In the next few (maybe one more post) posts I'll explain how I run my own personal Mastodon instance, and why.

As a disclosure, I need to reminds you that I am not an expert on running Mastodon, nor how to fix their issues/problems, but I know one thing or two about how to run it, and I am sharing my experience with you.

Mastodon on K3s:

  1. Part 1, the Hardware.
  2. Part 2, the Software.
  3. Part 3, the Installation.

My Personal Instance:

My personal Mastodon instance ( was created at first on my own RPI cluster which runs K3s, and it was accessible to the outside with the help of Cloudflare tunnel.

After a few days, I decided that it is better to run it on a dedicated resources, as I need my RPI cluster to be something I can format/redos .. etc at any moment.

Why to have a Personal Instance?

If you are like me, you might like to have your data under your control, we already give a huge amount of data for other companies, but if we should control what we can control. 

Mastodon have an export functionality, but it wont export your posts, only media (and some other data) but not your posts.

Plus, I know that most of the free instances are running by individuals, so no need for me to add more cost on them if I can afford having my own instance.

Lastly, I don't want to be under childish rules, sadly some server mods started to act like (not sure if you are old enough to remember) the forum mods ?‍♂️, and that they have a say in everything you say and they will warn you over or even limit your access ..etc. I think we are all adults here ?‍♂️ .

 The Hardware:

I wanted to take this experience as a way to continue learning K3s on my own peace while also forcing myself to maintain it, as nothing will be more better than having something live to learn and experiment with.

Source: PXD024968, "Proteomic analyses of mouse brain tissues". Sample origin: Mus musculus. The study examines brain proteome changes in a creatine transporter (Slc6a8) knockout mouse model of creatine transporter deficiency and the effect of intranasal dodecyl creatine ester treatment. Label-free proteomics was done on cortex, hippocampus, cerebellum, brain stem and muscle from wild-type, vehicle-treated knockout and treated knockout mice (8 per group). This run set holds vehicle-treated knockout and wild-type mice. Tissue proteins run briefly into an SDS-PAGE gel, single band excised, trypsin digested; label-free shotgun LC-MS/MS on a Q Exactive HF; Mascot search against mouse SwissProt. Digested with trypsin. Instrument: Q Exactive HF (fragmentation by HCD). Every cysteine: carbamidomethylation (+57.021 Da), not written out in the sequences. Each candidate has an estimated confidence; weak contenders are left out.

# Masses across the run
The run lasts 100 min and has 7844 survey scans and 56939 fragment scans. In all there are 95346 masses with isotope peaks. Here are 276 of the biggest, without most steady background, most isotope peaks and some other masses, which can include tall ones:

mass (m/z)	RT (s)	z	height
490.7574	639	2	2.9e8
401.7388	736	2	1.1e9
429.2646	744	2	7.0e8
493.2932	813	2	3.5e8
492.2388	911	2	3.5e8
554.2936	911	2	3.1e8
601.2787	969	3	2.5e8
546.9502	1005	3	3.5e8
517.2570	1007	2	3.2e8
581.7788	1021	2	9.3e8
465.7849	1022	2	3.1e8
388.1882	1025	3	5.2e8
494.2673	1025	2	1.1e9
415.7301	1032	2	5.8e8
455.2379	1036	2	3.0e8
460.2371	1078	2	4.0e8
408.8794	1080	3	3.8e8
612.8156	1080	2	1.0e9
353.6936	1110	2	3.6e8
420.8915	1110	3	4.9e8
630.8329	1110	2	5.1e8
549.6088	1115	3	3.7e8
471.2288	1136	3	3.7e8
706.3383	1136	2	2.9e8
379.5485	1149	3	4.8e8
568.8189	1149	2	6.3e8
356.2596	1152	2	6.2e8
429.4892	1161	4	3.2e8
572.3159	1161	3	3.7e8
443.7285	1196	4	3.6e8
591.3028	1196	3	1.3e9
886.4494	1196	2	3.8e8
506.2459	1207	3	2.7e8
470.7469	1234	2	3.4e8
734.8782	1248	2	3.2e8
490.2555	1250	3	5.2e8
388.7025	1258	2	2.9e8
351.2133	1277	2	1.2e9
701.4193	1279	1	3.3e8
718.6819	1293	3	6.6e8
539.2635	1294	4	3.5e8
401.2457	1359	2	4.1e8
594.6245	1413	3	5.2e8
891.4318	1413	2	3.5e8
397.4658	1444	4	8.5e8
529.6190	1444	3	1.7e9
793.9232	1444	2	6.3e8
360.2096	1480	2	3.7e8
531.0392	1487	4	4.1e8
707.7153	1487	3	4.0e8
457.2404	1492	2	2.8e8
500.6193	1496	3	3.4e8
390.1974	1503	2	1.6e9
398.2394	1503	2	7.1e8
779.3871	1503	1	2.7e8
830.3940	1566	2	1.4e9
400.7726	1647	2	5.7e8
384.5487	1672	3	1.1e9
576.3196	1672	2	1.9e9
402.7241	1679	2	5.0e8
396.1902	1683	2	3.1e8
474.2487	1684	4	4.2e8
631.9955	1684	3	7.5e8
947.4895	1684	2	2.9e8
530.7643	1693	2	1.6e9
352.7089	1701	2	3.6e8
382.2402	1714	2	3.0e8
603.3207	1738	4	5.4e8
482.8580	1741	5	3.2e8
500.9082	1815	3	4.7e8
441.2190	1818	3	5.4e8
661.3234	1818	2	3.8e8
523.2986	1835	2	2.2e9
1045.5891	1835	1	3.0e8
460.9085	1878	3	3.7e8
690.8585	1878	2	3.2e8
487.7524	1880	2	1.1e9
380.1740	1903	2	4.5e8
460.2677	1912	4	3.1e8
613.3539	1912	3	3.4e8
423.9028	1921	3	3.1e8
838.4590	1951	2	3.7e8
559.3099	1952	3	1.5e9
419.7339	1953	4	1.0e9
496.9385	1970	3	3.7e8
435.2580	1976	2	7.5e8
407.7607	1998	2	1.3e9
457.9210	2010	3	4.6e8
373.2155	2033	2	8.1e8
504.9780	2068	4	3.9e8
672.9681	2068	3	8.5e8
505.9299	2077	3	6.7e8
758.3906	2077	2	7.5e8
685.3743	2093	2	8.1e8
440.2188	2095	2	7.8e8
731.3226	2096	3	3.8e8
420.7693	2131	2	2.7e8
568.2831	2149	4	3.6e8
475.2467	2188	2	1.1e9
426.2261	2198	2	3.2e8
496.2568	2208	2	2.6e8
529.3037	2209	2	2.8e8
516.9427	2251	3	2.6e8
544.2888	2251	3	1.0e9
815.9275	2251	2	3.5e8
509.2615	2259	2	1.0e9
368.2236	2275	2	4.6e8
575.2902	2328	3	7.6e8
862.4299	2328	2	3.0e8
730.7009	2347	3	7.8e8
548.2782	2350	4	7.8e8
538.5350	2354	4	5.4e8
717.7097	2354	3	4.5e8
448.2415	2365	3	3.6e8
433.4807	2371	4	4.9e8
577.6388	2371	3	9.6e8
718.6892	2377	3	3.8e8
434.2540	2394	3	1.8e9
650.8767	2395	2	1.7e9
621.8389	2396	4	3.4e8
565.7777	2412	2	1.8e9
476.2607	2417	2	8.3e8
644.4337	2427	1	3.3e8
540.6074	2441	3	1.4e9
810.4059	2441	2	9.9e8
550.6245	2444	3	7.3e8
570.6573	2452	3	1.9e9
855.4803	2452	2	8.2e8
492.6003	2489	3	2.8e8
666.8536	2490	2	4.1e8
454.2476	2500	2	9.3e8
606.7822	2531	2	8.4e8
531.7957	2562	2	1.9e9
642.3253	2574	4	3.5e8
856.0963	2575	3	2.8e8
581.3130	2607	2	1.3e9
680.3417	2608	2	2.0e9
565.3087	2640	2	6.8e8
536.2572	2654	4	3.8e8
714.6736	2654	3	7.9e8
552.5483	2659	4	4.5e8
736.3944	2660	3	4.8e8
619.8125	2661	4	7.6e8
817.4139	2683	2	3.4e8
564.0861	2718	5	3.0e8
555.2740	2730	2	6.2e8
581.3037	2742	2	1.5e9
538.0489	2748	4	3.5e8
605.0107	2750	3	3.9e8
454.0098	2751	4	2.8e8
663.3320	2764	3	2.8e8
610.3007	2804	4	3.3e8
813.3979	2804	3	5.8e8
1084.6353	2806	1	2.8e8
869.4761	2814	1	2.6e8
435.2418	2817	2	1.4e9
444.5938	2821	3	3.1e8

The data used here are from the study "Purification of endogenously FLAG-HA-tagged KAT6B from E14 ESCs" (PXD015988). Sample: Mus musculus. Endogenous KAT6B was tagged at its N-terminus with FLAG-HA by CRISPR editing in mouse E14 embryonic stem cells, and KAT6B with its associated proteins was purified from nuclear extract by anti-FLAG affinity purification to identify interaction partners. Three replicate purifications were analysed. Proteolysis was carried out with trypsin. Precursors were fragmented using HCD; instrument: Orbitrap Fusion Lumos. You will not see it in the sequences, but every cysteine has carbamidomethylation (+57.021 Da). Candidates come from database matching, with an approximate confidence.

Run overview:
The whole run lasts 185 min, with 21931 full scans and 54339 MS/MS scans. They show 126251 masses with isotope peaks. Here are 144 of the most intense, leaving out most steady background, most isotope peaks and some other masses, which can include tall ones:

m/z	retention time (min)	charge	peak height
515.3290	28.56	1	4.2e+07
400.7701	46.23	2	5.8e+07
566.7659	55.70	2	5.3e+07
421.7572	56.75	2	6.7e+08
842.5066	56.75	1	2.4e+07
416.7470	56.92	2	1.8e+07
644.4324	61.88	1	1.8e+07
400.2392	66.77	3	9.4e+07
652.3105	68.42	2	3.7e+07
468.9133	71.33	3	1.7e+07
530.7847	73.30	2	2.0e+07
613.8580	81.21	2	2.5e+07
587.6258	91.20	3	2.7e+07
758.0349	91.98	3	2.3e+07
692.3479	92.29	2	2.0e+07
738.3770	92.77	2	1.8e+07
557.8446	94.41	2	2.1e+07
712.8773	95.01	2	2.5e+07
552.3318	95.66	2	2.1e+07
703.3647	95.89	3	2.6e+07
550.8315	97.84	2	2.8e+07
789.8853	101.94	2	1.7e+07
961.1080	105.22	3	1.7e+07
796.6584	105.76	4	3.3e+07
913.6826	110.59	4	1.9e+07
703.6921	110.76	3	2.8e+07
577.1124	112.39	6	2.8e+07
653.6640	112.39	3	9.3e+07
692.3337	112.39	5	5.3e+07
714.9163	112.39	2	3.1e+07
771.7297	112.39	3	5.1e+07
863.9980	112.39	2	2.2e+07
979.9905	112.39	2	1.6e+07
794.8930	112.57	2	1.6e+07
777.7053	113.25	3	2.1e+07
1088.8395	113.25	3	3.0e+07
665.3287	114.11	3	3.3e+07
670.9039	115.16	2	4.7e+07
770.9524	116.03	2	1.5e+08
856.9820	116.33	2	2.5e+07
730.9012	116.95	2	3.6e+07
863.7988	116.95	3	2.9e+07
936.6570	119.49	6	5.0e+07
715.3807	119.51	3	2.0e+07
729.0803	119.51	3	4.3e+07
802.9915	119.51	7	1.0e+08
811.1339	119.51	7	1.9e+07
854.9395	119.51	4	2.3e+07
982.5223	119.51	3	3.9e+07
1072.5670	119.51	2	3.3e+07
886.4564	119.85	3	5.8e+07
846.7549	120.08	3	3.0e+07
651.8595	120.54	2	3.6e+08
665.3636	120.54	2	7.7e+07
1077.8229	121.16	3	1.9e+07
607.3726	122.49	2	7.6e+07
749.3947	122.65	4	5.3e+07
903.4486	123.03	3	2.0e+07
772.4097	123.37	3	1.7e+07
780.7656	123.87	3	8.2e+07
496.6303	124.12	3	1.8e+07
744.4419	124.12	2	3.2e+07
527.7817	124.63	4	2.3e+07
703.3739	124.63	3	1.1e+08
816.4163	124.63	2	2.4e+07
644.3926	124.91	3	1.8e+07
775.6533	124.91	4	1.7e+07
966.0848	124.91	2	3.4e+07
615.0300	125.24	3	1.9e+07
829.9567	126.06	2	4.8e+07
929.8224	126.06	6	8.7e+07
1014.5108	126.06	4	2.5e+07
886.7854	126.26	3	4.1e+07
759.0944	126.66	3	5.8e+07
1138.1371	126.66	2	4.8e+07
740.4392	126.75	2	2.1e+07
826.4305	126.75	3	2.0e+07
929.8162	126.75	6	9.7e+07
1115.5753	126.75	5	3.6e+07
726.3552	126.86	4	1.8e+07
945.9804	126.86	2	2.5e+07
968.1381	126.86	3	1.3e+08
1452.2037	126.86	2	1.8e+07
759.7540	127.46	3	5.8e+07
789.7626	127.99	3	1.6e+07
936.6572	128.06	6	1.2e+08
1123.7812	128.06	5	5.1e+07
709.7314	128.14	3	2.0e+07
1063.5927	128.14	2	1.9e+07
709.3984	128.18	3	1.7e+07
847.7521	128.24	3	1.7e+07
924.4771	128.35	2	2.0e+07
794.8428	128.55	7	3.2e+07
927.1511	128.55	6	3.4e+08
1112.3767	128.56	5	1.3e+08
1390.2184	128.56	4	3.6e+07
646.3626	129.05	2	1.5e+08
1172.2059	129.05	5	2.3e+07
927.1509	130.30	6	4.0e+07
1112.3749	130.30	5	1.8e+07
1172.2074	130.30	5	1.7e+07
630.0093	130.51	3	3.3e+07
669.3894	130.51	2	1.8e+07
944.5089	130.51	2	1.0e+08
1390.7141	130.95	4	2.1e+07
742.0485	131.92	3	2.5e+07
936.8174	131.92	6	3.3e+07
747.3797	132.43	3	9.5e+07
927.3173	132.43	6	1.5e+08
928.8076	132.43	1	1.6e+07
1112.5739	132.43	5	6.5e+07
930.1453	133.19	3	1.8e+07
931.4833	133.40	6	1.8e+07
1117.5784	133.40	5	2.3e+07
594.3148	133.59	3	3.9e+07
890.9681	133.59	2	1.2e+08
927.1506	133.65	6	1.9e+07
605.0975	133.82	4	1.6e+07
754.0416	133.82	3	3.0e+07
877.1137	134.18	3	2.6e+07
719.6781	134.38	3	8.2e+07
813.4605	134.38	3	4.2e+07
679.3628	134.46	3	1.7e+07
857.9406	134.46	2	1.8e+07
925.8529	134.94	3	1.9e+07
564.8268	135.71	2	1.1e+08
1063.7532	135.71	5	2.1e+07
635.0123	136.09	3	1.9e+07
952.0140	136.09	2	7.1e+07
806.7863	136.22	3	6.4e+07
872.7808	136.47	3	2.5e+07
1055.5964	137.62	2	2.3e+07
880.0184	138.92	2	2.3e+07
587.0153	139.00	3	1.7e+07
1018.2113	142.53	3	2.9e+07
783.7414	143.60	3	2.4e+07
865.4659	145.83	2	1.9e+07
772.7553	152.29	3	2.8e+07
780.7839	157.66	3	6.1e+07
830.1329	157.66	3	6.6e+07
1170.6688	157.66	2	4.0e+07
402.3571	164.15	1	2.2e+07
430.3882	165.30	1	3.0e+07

So, I decided to rent 3 servers to mimic my RPI setup, I didn't go for high end servers, at the end its a playground experience for me, so I picked 3 budget KVM servers hosted in Frankfurt, DE, with the following spec:

  • 4096MB RAM
  • 2048MB SWAP
  • 35GB SSD RAID-10 Hard drive
  • 2 cores @ E5v4 CPU
  • 1 IPv4
  • /112 IPv6
  • 4TB Bandwidth
  • 10Gbps Port
  • Linux OS

With a $25/y cost for each server, so in total I am paying $75/y for the hardware.

I got asked where I got the servers, I got them from but keep in mind that I am not associated with them in anyway, I am just a customer and this is my first experience with them, till now they are nice.

The Media Storage:

This is something everyone had talked about, running your own instance will acquire a huge amount of media cached from other servers, so you will need to be careful, and since the storage of my servers is not big, I decided to take the advice of my friend Arda, who also run his own instance, and use S3 buckets, for sure I stayed away from AWS and tried Cloudflare R2, and finally switched to iDrive e2, since its much cheaper (1TB is $40/y) and Arda is using it ? ..

To give you an idea of how much data you will acquire, check the image below, in one day I acquired nearly 11GB of cached media

So you will need to have something cheap and always cleanup your media caching folder from time to time.

But, you may not acquire such data as it will depend on how popular your instance will become, and if you ever decided to add some relays to your instance.

I on the other hand, added a few relays, a move that I found good to make my timeline more alive.

The Services:

For this one, you will need to make sure that you have an account with Cloudflare and have enabled their Zero Trust service too.

Also, you will need a domain name that is managed via Cloudflare.

The Management App:

You are free to use your console or do like me, setup the servers using the console then use Lens (or OpenLens) app to manage your Kubernetes (K3s) cluster. Both apps are the same except one will ask you to login using your paid license (which you can do a small trick to remove), the other one, from the name is Open ?‍♂️.

This is how my RPI looks like when I use OpenLens

In next post, I'll explain more how I get everything up and running.